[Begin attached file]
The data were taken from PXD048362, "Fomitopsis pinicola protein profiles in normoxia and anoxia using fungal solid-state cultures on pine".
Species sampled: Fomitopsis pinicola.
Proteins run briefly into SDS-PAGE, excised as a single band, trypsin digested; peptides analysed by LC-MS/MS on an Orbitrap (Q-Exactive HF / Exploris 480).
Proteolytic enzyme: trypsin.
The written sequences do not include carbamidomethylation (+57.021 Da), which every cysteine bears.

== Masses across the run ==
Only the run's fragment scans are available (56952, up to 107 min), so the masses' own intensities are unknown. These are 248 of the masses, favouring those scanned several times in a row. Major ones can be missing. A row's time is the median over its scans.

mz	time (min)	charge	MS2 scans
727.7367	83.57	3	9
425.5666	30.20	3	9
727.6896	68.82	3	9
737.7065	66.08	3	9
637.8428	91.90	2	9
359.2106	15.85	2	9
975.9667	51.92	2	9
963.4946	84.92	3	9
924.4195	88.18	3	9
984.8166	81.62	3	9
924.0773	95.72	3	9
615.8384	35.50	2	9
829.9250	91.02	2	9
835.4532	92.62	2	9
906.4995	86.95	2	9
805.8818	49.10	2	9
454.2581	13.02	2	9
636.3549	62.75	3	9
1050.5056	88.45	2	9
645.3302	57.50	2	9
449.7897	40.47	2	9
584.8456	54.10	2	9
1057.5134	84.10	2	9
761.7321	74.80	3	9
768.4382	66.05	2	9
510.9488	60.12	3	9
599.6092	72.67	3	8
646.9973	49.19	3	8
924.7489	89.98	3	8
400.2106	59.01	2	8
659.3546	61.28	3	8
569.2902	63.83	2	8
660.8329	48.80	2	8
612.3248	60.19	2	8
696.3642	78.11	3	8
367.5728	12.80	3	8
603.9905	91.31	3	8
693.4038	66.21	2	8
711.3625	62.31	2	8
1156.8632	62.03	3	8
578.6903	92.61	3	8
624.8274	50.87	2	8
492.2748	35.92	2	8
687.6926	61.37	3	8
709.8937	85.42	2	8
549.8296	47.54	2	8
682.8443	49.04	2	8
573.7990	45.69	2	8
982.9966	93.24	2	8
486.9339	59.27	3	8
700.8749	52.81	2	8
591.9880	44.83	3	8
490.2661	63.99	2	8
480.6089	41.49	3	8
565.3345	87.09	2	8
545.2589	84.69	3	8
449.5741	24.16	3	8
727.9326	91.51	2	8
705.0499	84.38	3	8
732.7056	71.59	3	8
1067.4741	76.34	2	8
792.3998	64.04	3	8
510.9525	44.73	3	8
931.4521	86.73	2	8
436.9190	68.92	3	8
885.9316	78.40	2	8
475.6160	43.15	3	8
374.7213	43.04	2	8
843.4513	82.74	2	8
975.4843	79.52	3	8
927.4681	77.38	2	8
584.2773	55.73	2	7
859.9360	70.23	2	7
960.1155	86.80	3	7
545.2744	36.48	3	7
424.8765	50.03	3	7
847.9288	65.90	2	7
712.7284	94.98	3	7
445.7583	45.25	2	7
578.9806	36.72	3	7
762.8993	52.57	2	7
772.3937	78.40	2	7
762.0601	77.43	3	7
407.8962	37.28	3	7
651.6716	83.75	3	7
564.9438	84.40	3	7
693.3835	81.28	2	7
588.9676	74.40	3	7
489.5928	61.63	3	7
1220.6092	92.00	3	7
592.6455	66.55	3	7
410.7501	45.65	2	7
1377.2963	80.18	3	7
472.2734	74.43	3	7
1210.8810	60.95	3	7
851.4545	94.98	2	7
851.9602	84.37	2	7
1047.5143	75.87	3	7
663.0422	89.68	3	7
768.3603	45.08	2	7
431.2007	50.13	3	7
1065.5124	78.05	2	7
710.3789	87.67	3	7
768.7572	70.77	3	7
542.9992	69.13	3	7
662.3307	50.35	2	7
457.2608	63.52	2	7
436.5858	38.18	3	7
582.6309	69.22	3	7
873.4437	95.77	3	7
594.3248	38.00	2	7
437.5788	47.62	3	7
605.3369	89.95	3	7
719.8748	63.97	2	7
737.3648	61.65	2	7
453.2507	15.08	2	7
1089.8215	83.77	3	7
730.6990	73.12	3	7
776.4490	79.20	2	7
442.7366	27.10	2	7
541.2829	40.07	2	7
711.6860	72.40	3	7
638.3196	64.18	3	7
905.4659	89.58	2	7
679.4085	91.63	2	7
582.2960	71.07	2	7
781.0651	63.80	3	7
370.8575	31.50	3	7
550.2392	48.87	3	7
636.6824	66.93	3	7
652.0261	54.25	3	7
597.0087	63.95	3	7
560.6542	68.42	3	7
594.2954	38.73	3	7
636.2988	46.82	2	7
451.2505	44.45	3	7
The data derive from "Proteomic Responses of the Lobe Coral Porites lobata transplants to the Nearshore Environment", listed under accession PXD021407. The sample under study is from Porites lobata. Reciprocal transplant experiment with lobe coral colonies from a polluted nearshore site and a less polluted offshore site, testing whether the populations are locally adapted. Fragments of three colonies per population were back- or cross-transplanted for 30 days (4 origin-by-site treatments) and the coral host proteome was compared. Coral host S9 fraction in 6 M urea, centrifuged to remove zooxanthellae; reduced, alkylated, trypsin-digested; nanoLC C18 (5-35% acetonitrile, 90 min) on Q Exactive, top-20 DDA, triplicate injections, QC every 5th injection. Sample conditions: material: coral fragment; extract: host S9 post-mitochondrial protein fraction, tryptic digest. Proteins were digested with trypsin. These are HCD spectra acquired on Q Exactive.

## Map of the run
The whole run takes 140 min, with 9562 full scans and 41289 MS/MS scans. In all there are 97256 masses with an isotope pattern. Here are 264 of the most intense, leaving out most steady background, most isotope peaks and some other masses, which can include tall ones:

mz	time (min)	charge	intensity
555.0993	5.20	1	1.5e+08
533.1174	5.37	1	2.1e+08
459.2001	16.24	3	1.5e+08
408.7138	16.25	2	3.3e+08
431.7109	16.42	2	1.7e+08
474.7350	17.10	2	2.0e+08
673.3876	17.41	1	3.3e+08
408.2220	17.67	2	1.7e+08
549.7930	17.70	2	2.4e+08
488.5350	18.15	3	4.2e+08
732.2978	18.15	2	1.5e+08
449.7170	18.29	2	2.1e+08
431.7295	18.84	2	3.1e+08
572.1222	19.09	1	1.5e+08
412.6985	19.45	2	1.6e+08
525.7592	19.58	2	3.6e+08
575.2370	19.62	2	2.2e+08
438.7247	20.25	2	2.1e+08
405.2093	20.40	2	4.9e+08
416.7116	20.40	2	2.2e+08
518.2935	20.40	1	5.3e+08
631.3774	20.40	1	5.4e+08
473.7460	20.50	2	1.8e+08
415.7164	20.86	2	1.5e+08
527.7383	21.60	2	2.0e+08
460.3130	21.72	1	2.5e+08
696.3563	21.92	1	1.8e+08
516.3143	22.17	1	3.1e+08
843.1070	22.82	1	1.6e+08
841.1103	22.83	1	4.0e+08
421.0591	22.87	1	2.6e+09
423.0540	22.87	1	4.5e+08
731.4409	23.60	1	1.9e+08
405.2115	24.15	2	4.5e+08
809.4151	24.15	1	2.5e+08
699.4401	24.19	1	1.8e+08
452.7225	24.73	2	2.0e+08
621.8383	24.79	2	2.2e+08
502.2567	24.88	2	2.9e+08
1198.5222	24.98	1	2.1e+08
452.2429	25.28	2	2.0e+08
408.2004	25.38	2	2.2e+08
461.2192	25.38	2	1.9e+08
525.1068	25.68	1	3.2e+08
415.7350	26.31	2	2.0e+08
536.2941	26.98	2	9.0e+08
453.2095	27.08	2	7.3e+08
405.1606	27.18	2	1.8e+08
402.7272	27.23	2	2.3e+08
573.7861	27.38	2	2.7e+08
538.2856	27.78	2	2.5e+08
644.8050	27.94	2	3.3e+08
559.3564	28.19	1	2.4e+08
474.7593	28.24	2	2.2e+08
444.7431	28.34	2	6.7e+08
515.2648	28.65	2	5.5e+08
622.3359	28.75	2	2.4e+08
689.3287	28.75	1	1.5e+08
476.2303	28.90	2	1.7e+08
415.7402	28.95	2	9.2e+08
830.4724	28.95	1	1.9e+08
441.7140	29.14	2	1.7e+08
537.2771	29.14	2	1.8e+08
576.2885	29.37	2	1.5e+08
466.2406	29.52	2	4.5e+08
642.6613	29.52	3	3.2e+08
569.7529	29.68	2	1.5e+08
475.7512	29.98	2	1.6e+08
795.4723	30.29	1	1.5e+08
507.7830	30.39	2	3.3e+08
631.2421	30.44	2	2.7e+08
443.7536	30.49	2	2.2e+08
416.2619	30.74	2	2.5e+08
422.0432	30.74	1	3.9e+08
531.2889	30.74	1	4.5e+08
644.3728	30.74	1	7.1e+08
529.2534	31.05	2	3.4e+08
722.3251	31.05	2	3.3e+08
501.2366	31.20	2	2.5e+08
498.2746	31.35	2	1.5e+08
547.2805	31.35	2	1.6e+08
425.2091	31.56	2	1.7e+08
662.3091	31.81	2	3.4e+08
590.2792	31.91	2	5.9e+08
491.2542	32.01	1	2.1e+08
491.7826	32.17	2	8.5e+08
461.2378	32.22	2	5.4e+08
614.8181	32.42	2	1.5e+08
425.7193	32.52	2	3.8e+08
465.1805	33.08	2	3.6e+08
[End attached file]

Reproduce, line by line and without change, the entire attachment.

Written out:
The data were taken from PXD048362, "Fomitopsis pinicola protein profiles in normoxia and anoxia using fungal solid-state cultures on pine".
Species sampled: Fomitopsis pinicola.
Proteins run briefly into SDS-PAGE, excised as a single band, trypsin digested; peptides analysed by LC-MS/MS on an Orbitrap (Q-Exactive HF / Exploris 480).
Proteolytic enzyme: trypsin.
The written sequences do not include carbamidomethylation (+57.021 Da), which every cysteine bears.

== Masses across the run ==
Only the run's fragment scans are available (56952, up to 107 min), so the masses' own intensities are unknown. These are 248 of the masses, favouring those scanned several times in a row. Major ones can be missing. A row's time is the median over its scans.

mz	time (min)	charge	MS2 scans
727.7367	83.57	3	9
425.5666	30.20	3	9
727.6896	68.82	3	9
737.7065	66.08	3	9
637.8428	91.90	2	9
359.2106	15.85	2	9
975.9667	51.92	2	9
963.4946	84.92	3	9
924.4195	88.18	3	9
984.8166	81.62	3	9
924.0773	95.72	3	9
615.8384	35.50	2	9
829.9250	91.02	2	9
835.4532	92.62	2	9
906.4995	86.95	2	9
805.8818	49.10	2	9
454.2581	13.02	2	9
636.3549	62.75	3	9
1050.5056	88.45	2	9
645.3302	57.50	2	9
449.7897	40.47	2	9
584.8456	54.10	2	9
1057.5134	84.10	2	9
761.7321	74.80	3	9
768.4382	66.05	2	9
510.9488	60.12	3	9
599.6092	72.67	3	8
646.9973	49.19	3	8
924.7489	89.98	3	8
400.2106	59.01	2	8
659.3546	61.28	3	8
569.2902	63.83	2	8
660.8329	48.80	2	8
612.3248	60.19	2	8
696.3642	78.11	3	8
367.5728	12.80	3	8
603.9905	91.31	3	8
693.4038	66.21	2	8
711.3625	62.31	2	8
1156.8632	62.03	3	8
578.6903	92.61	3	8
624.8274	50.87	2	8
492.2748	35.92	2	8
687.6926	61.37	3	8
709.8937	85.42	2	8
549.8296	47.54	2	8
682.8443	49.04	2	8
573.7990	45.69	2	8
982.9966	93.24	2	8
486.9339	59.27	3	8
700.8749	52.81	2	8
591.9880	44.83	3	8
490.2661	63.99	2	8
480.6089	41.49	3	8
565.3345	87.09	2	8
545.2589	84.69	3	8
449.5741	24.16	3	8
727.9326	91.51	2	8
705.0499	84.38	3	8
732.7056	71.59	3	8
1067.4741	76.34	2	8
792.3998	64.04	3	8
510.9525	44.73	3	8
931.4521	86.73	2	8
436.9190	68.92	3	8
885.9316	78.40	2	8
475.6160	43.15	3	8
374.7213	43.04	2	8
843.4513	82.74	2	8
975.4843	79.52	3	8
927.4681	77.38	2	8
584.2773	55.73	2	7
859.9360	70.23	2	7
960.1155	86.80	3	7
545.2744	36.48	3	7
424.8765	50.03	3	7
847.9288	65.90	2	7
712.7284	94.98	3	7
445.7583	45.25	2	7
578.9806	36.72	3	7
762.8993	52.57	2	7
772.3937	78.40	2	7
762.0601	77.43	3	7
407.8962	37.28	3	7
651.6716	83.75	3	7
564.9438	84.40	3	7
693.3835	81.28	2	7
588.9676	74.40	3	7
489.5928	61.63	3	7
1220.6092	92.00	3	7
592.6455	66.55	3	7
410.7501	45.65	2	7
1377.2963	80.18	3	7
472.2734	74.43	3	7
1210.8810	60.95	3	7
851.4545	94.98	2	7
851.9602	84.37	2	7
1047.5143	75.87	3	7
663.0422	89.68	3	7
768.3603	45.08	2	7
431.2007	50.13	3	7
1065.5124	78.05	2	7
710.3789	87.67	3	7
768.7572	70.77	3	7
542.9992	69.13	3	7
662.3307	50.35	2	7
457.2608	63.52	2	7
436.5858	38.18	3	7
582.6309	69.22	3	7
873.4437	95.77	3	7
594.3248	38.00	2	7
437.5788	47.62	3	7
605.3369	89.95	3	7
719.8748	63.97	2	7
737.3648	61.65	2	7
453.2507	15.08	2	7
1089.8215	83.77	3	7
730.6990	73.12	3	7
776.4490	79.20	2	7
442.7366	27.10	2	7
541.2829	40.07	2	7
711.6860	72.40	3	7
638.3196	64.18	3	7
905.4659	89.58	2	7
679.4085	91.63	2	7
582.2960	71.07	2	7
781.0651	63.80	3	7
370.8575	31.50	3	7
550.2392	48.87	3	7
636.6824	66.93	3	7
652.0261	54.25	3	7
597.0087	63.95	3	7
560.6542	68.42	3	7
594.2954	38.73	3	7
636.2988	46.82	2	7
451.2505	44.45	3	7
The data derive from "Proteomic Responses of the Lobe Coral Porites lobata transplants to the Nearshore Environment", listed under accession PXD021407. The sample under study is from Porites lobata. Reciprocal transplant experiment with lobe coral colonies from a polluted nearshore site and a less polluted offshore site, testing whether the populations are locally adapted. Fragments of three colonies per population were back- or cross-transplanted for 30 days (4 origin-by-site treatments) and the coral host proteome was compared. Coral host S9 fraction in 6 M urea, centrifuged to remove zooxanthellae; reduced, alkylated, trypsin-digested; nanoLC C18 (5-35% acetonitrile, 90 min) on Q Exactive, top-20 DDA, triplicate injections, QC every 5th injection. Sample conditions: material: coral fragment; extract: host S9 post-mitochondrial protein fraction, tryptic digest. Proteins were digested with trypsin. These are HCD spectra acquired on Q Exactive.

## Map of the run
The whole run takes 140 min, with 9562 full scans and 41289 MS/MS scans. In all there are 97256 masses with an isotope pattern. Here are 264 of the most intense, leaving out most steady background, most isotope peaks and some other masses, which can include tall ones:

mz	time (min)	charge	intensity
555.0993	5.20	1	1.5e+08
533.1174	5.37	1	2.1e+08
459.2001	16.24	3	1.5e+08
408.7138	16.25	2	3.3e+08
431.7109	16.42	2	1.7e+08
474.7350	17.10	2	2.0e+08
673.3876	17.41	1	3.3e+08
408.2220	17.67	2	1.7e+08
549.7930	17.70	2	2.4e+08
488.5350	18.15	3	4.2e+08
732.2978	18.15	2	1.5e+08
449.7170	18.29	2	2.1e+08
431.7295	18.84	2	3.1e+08
572.1222	19.09	1	1.5e+08
412.6985	19.45	2	1.6e+08
525.7592	19.58	2	3.6e+08
575.2370	19.62	2	2.2e+08
438.7247	20.25	2	2.1e+08
405.2093	20.40	2	4.9e+08
416.7116	20.40	2	2.2e+08
518.2935	20.40	1	5.3e+08
631.3774	20.40	1	5.4e+08
473.7460	20.50	2	1.8e+08
415.7164	20.86	2	1.5e+08
527.7383	21.60	2	2.0e+08
460.3130	21.72	1	2.5e+08
696.3563	21.92	1	1.8e+08
516.3143	22.17	1	3.1e+08
843.1070	22.82	1	1.6e+08
841.1103	22.83	1	4.0e+08
421.0591	22.87	1	2.6e+09
423.0540	22.87	1	4.5e+08
731.4409	23.60	1	1.9e+08
405.2115	24.15	2	4.5e+08
809.4151	24.15	1	2.5e+08
699.4401	24.19	1	1.8e+08
452.7225	24.73	2	2.0e+08
621.8383	24.79	2	2.2e+08
502.2567	24.88	2	2.9e+08
1198.5222	24.98	1	2.1e+08
452.2429	25.28	2	2.0e+08
408.2004	25.38	2	2.2e+08
461.2192	25.38	2	1.9e+08
525.1068	25.68	1	3.2e+08
415.7350	26.31	2	2.0e+08
536.2941	26.98	2	9.0e+08
453.2095	27.08	2	7.3e+08
405.1606	27.18	2	1.8e+08
402.7272	27.23	2	2.3e+08
573.7861	27.38	2	2.7e+08
538.2856	27.78	2	2.5e+08
644.8050	27.94	2	3.3e+08
559.3564	28.19	1	2.4e+08
474.7593	28.24	2	2.2e+08
444.7431	28.34	2	6.7e+08
515.2648	28.65	2	5.5e+08
622.3359	28.75	2	2.4e+08
689.3287	28.75	1	1.5e+08
476.2303	28.90	2	1.7e+08
415.7402	28.95	2	9.2e+08
830.4724	28.95	1	1.9e+08
441.7140	29.14	2	1.7e+08
537.2771	29.14	2	1.8e+08
576.2885	29.37	2	1.5e+08
466.2406	29.52	2	4.5e+08
642.6613	29.52	3	3.2e+08
569.7529	29.68	2	1.5e+08
475.7512	29.98	2	1.6e+08
795.4723	30.29	1	1.5e+08
507.7830	30.39	2	3.3e+08
631.2421	30.44	2	2.7e+08
443.7536	30.49	2	2.2e+08
416.2619	30.74	2	2.5e+08
422.0432	30.74	1	3.9e+08
531.2889	30.74	1	4.5e+08
644.3728	30.74	1	7.1e+08
529.2534	31.05	2	3.4e+08
722.3251	31.05	2	3.3e+08
501.2366	31.20	2	2.5e+08
498.2746	31.35	2	1.5e+08
547.2805	31.35	2	1.6e+08
425.2091	31.56	2	1.7e+08
662.3091	31.81	2	3.4e+08
590.2792	31.91	2	5.9e+08
491.2542	32.01	1	2.1e+08
491.7826	32.17	2	8.5e+08
461.2378	32.22	2	5.4e+08
614.8181	32.42	2	1.5e+08
425.7193	32.52	2	3.8e+08
465.1805	33.08	2	3.6e+08